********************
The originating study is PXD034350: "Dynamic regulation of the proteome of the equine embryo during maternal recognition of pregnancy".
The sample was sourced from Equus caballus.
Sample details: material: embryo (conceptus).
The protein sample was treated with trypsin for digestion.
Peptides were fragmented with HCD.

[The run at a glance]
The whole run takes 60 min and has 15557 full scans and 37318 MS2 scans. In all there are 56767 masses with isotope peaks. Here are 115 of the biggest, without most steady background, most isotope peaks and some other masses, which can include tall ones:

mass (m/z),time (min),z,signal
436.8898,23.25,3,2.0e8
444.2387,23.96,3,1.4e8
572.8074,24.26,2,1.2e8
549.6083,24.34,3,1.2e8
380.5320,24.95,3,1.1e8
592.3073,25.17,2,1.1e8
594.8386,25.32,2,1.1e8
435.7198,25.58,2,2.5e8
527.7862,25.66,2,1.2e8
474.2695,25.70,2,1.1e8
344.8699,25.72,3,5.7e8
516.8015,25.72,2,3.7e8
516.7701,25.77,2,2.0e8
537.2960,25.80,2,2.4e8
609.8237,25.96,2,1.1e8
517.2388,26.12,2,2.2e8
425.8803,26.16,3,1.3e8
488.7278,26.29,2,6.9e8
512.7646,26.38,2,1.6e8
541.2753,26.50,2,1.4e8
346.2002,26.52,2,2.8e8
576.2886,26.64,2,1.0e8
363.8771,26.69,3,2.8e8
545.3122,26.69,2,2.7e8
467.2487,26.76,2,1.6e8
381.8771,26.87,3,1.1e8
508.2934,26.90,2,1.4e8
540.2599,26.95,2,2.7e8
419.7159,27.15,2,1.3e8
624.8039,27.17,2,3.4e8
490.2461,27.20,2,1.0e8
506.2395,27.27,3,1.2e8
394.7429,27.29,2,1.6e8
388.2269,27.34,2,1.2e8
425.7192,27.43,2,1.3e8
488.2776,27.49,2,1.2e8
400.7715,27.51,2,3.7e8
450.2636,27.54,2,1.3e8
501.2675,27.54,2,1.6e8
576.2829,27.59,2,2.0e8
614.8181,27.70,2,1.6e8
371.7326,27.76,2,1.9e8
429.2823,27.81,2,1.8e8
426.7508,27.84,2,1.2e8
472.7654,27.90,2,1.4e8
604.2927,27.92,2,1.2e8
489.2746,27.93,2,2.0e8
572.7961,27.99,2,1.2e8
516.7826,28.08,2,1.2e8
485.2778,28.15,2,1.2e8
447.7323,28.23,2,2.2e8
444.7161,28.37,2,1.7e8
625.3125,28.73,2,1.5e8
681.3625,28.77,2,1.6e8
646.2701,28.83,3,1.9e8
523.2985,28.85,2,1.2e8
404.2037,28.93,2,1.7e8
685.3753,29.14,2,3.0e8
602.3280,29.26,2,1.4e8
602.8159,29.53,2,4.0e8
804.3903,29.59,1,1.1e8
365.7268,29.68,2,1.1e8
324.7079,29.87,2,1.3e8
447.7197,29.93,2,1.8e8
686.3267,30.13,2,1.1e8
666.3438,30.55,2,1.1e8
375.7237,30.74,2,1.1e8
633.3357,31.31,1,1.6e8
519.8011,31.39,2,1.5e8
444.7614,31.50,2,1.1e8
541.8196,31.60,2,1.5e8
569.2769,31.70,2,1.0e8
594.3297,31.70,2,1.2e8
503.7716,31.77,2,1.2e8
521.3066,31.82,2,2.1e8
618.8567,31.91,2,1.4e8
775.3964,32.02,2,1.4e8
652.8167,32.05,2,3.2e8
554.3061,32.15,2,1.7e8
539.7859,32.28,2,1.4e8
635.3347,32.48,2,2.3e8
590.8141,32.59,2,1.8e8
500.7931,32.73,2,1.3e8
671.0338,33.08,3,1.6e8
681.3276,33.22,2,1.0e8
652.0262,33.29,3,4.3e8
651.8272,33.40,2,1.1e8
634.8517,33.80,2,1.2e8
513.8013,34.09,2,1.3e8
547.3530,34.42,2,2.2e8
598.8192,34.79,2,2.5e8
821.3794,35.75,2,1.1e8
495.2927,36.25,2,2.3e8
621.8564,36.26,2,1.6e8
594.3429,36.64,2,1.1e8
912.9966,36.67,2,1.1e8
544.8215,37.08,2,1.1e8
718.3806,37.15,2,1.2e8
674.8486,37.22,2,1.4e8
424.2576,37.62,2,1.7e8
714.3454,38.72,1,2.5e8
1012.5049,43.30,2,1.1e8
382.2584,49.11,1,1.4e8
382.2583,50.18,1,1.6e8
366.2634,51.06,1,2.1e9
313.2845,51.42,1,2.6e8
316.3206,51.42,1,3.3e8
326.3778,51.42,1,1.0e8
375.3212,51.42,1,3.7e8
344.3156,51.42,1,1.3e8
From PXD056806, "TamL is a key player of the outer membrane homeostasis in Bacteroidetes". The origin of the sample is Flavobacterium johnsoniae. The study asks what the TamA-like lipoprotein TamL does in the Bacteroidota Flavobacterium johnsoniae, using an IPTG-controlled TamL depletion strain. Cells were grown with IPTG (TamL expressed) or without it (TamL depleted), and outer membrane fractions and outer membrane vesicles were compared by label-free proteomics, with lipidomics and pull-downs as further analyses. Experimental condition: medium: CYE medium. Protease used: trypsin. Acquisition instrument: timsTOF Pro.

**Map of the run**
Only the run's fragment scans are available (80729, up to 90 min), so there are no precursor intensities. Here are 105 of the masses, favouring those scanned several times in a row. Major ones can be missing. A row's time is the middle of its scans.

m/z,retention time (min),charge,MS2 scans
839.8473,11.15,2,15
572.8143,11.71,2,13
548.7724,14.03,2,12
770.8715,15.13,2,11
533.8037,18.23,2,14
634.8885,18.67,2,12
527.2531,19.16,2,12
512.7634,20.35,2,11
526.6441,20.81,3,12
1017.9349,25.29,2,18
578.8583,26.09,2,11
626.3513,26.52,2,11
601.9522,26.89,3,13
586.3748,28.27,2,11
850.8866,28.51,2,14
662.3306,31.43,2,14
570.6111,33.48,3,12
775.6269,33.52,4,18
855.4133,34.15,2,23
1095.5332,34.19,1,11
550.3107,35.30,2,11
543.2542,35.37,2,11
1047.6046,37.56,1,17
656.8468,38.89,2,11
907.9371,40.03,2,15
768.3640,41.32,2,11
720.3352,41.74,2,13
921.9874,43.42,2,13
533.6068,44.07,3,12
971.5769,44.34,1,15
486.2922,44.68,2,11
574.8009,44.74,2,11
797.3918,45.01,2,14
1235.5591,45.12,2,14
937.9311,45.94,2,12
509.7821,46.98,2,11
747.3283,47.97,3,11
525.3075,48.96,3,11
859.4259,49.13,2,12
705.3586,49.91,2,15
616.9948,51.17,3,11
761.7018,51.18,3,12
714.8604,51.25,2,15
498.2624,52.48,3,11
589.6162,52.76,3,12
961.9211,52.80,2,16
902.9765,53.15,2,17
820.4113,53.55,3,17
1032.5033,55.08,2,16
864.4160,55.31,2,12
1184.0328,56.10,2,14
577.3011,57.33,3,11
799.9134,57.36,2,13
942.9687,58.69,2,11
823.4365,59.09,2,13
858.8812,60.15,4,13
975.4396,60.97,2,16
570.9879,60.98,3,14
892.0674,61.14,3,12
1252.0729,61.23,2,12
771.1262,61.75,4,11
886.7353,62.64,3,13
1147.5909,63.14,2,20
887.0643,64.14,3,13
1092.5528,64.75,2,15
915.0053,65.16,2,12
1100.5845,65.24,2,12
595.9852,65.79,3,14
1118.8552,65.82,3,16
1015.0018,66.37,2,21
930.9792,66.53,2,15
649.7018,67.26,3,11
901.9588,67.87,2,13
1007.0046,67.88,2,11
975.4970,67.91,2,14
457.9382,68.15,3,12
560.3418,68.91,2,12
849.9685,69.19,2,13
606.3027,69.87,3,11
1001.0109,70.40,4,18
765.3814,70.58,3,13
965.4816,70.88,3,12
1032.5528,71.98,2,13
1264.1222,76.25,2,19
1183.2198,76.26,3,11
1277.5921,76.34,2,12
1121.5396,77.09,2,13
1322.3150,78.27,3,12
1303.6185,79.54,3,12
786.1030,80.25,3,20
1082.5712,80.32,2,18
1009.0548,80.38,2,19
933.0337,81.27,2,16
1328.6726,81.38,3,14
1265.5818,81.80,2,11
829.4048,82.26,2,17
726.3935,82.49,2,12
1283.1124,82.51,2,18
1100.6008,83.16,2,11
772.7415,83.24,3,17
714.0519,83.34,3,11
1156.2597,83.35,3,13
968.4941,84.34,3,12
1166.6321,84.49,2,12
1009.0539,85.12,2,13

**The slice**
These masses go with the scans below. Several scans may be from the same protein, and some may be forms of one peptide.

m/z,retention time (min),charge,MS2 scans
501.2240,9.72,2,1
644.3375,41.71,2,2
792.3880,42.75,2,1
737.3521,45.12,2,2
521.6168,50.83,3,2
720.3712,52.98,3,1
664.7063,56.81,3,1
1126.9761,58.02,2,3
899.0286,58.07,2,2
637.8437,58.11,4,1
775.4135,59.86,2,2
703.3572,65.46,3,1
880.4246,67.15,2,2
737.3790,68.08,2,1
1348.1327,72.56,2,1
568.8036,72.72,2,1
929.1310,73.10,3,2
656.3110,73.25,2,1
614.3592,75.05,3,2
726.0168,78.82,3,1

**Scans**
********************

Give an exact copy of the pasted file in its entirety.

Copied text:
The originating study is PXD034350: "Dynamic regulation of the proteome of the equine embryo during maternal recognition of pregnancy".
The sample was sourced from Equus caballus.
Sample details: material: embryo (conceptus).
The protein sample was treated with trypsin for digestion.
Peptides were fragmented with HCD.

[The run at a glance]
The whole run takes 60 min and has 15557 full scans and 37318 MS2 scans. In all there are 56767 masses with isotope peaks. Here are 115 of the biggest, without most steady background, most isotope peaks and some other masses, which can include tall ones:

mass (m/z),time (min),z,signal
436.8898,23.25,3,2.0e8
444.2387,23.96,3,1.4e8
572.8074,24.26,2,1.2e8
549.6083,24.34,3,1.2e8
380.5320,24.95,3,1.1e8
592.3073,25.17,2,1.1e8
594.8386,25.32,2,1.1e8
435.7198,25.58,2,2.5e8
527.7862,25.66,2,1.2e8
474.2695,25.70,2,1.1e8
344.8699,25.72,3,5.7e8
516.8015,25.72,2,3.7e8
516.7701,25.77,2,2.0e8
537.2960,25.80,2,2.4e8
609.8237,25.96,2,1.1e8
517.2388,26.12,2,2.2e8
425.8803,26.16,3,1.3e8
488.7278,26.29,2,6.9e8
512.7646,26.38,2,1.6e8
541.2753,26.50,2,1.4e8
346.2002,26.52,2,2.8e8
576.2886,26.64,2,1.0e8
363.8771,26.69,3,2.8e8
545.3122,26.69,2,2.7e8
467.2487,26.76,2,1.6e8
381.8771,26.87,3,1.1e8
508.2934,26.90,2,1.4e8
540.2599,26.95,2,2.7e8
419.7159,27.15,2,1.3e8
624.8039,27.17,2,3.4e8
490.2461,27.20,2,1.0e8
506.2395,27.27,3,1.2e8
394.7429,27.29,2,1.6e8
388.2269,27.34,2,1.2e8
425.7192,27.43,2,1.3e8
488.2776,27.49,2,1.2e8
400.7715,27.51,2,3.7e8
450.2636,27.54,2,1.3e8
501.2675,27.54,2,1.6e8
576.2829,27.59,2,2.0e8
614.8181,27.70,2,1.6e8
371.7326,27.76,2,1.9e8
429.2823,27.81,2,1.8e8
426.7508,27.84,2,1.2e8
472.7654,27.90,2,1.4e8
604.2927,27.92,2,1.2e8
489.2746,27.93,2,2.0e8
572.7961,27.99,2,1.2e8
516.7826,28.08,2,1.2e8
485.2778,28.15,2,1.2e8
447.7323,28.23,2,2.2e8
444.7161,28.37,2,1.7e8
625.3125,28.73,2,1.5e8
681.3625,28.77,2,1.6e8
646.2701,28.83,3,1.9e8
523.2985,28.85,2,1.2e8
404.2037,28.93,2,1.7e8
685.3753,29.14,2,3.0e8
602.3280,29.26,2,1.4e8
602.8159,29.53,2,4.0e8
804.3903,29.59,1,1.1e8
365.7268,29.68,2,1.1e8
324.7079,29.87,2,1.3e8
447.7197,29.93,2,1.8e8
686.3267,30.13,2,1.1e8
666.3438,30.55,2,1.1e8
375.7237,30.74,2,1.1e8
633.3357,31.31,1,1.6e8
519.8011,31.39,2,1.5e8
444.7614,31.50,2,1.1e8
541.8196,31.60,2,1.5e8
569.2769,31.70,2,1.0e8
594.3297,31.70,2,1.2e8
503.7716,31.77,2,1.2e8
521.3066,31.82,2,2.1e8
618.8567,31.91,2,1.4e8
775.3964,32.02,2,1.4e8
652.8167,32.05,2,3.2e8
554.3061,32.15,2,1.7e8
539.7859,32.28,2,1.4e8
635.3347,32.48,2,2.3e8
590.8141,32.59,2,1.8e8
500.7931,32.73,2,1.3e8
671.0338,33.08,3,1.6e8
681.3276,33.22,2,1.0e8
652.0262,33.29,3,4.3e8
651.8272,33.40,2,1.1e8
634.8517,33.80,2,1.2e8
513.8013,34.09,2,1.3e8
547.3530,34.42,2,2.2e8
598.8192,34.79,2,2.5e8
821.3794,35.75,2,1.1e8
495.2927,36.25,2,2.3e8
621.8564,36.26,2,1.6e8
594.3429,36.64,2,1.1e8
912.9966,36.67,2,1.1e8
544.8215,37.08,2,1.1e8
718.3806,37.15,2,1.2e8
674.8486,37.22,2,1.4e8
424.2576,37.62,2,1.7e8
714.3454,38.72,1,2.5e8
1012.5049,43.30,2,1.1e8
382.2584,49.11,1,1.4e8
382.2583,50.18,1,1.6e8
366.2634,51.06,1,2.1e9
313.2845,51.42,1,2.6e8
316.3206,51.42,1,3.3e8
326.3778,51.42,1,1.0e8
375.3212,51.42,1,3.7e8
344.3156,51.42,1,1.3e8
From PXD056806, "TamL is a key player of the outer membrane homeostasis in Bacteroidetes". The origin of the sample is Flavobacterium johnsoniae. The study asks what the TamA-like lipoprotein TamL does in the Bacteroidota Flavobacterium johnsoniae, using an IPTG-controlled TamL depletion strain. Cells were grown with IPTG (TamL expressed) or without it (TamL depleted), and outer membrane fractions and outer membrane vesicles were compared by label-free proteomics, with lipidomics and pull-downs as further analyses. Experimental condition: medium: CYE medium. Protease used: trypsin. Acquisition instrument: timsTOF Pro.

**Map of the run**
Only the run's fragment scans are available (80729, up to 90 min), so there are no precursor intensities. Here are 105 of the masses, favouring those scanned several times in a row. Major ones can be missing. A row's time is the middle of its scans.

m/z,retention time (min),charge,MS2 scans
839.8473,11.15,2,15
572.8143,11.71,2,13
548.7724,14.03,2,12
770.8715,15.13,2,11
533.8037,18.23,2,14
634.8885,18.67,2,12
527.2531,19.16,2,12
512.7634,20.35,2,11
526.6441,20.81,3,12
1017.9349,25.29,2,18
578.8583,26.09,2,11
626.3513,26.52,2,11
601.9522,26.89,3,13
586.3748,28.27,2,11
850.8866,28.51,2,14
662.3306,31.43,2,14
570.6111,33.48,3,12
775.6269,33.52,4,18
855.4133,34.15,2,23
1095.5332,34.19,1,11
550.3107,35.30,2,11
543.2542,35.37,2,11
1047.6046,37.56,1,17
656.8468,38.89,2,11
907.9371,40.03,2,15
768.3640,41.32,2,11
720.3352,41.74,2,13
921.9874,43.42,2,13
533.6068,44.07,3,12
971.5769,44.34,1,15
486.2922,44.68,2,11
574.8009,44.74,2,11
797.3918,45.01,2,14
1235.5591,45.12,2,14
937.9311,45.94,2,12
509.7821,46.98,2,11
747.3283,47.97,3,11
525.3075,48.96,3,11
859.4259,49.13,2,12
705.3586,49.91,2,15
616.9948,51.17,3,11
761.7018,51.18,3,12
714.8604,51.25,2,15
498.2624,52.48,3,11
589.6162,52.76,3,12
961.9211,52.80,2,16
902.9765,53.15,2,17
820.4113,53.55,3,17
1032.5033,55.08,2,16
864.4160,55.31,2,12
1184.0328,56.10,2,14
577.3011,57.33,3,11
799.9134,57.36,2,13
942.9687,58.69,2,11
823.4365,59.09,2,13
858.8812,60.15,4,13
975.4396,60.97,2,16
570.9879,60.98,3,14
892.0674,61.14,3,12
1252.0729,61.23,2,12
771.1262,61.75,4,11
886.7353,62.64,3,13
1147.5909,63.14,2,20
887.0643,64.14,3,13
1092.5528,64.75,2,15
915.0053,65.16,2,12
1100.5845,65.24,2,12
595.9852,65.79,3,14
1118.8552,65.82,3,16
1015.0018,66.37,2,21
930.9792,66.53,2,15
649.7018,67.26,3,11
901.9588,67.87,2,13
1007.0046,67.88,2,11
975.4970,67.91,2,14
457.9382,68.15,3,12
560.3418,68.91,2,12
849.9685,69.19,2,13
606.3027,69.87,3,11
1001.0109,70.40,4,18
765.3814,70.58,3,13
965.4816,70.88,3,12
1032.5528,71.98,2,13
1264.1222,76.25,2,19
1183.2198,76.26,3,11
1277.5921,76.34,2,12
1121.5396,77.09,2,13
1322.3150,78.27,3,12
1303.6185,79.54,3,12
786.1030,80.25,3,20
1082.5712,80.32,2,18
1009.0548,80.38,2,19
933.0337,81.27,2,16
1328.6726,81.38,3,14
1265.5818,81.80,2,11
829.4048,82.26,2,17
726.3935,82.49,2,12
1283.1124,82.51,2,18
1100.6008,83.16,2,11
772.7415,83.24,3,17
714.0519,83.34,3,11
1156.2597,83.35,3,13
968.4941,84.34,3,12
1166.6321,84.49,2,12
1009.0539,85.12,2,13

**The slice**
These masses go with the scans below. Several scans may be from the same protein, and some may be forms of one peptide.

m/z,retention time (min),charge,MS2 scans
501.2240,9.72,2,1
644.3375,41.71,2,2
792.3880,42.75,2,1
737.3521,45.12,2,2
521.6168,50.83,3,2
720.3712,52.98,3,1
664.7063,56.81,3,1
1126.9761,58.02,2,3
899.0286,58.07,2,2
637.8437,58.11,4,1
775.4135,59.86,2,2
703.3572,65.46,3,1
880.4246,67.15,2,2
737.3790,68.08,2,1
1348.1327,72.56,2,1
568.8036,72.72,2,1
929.1310,73.10,3,2
656.3110,73.25,2,1
614.3592,75.05,3,2
726.0168,78.82,3,1

**Scans**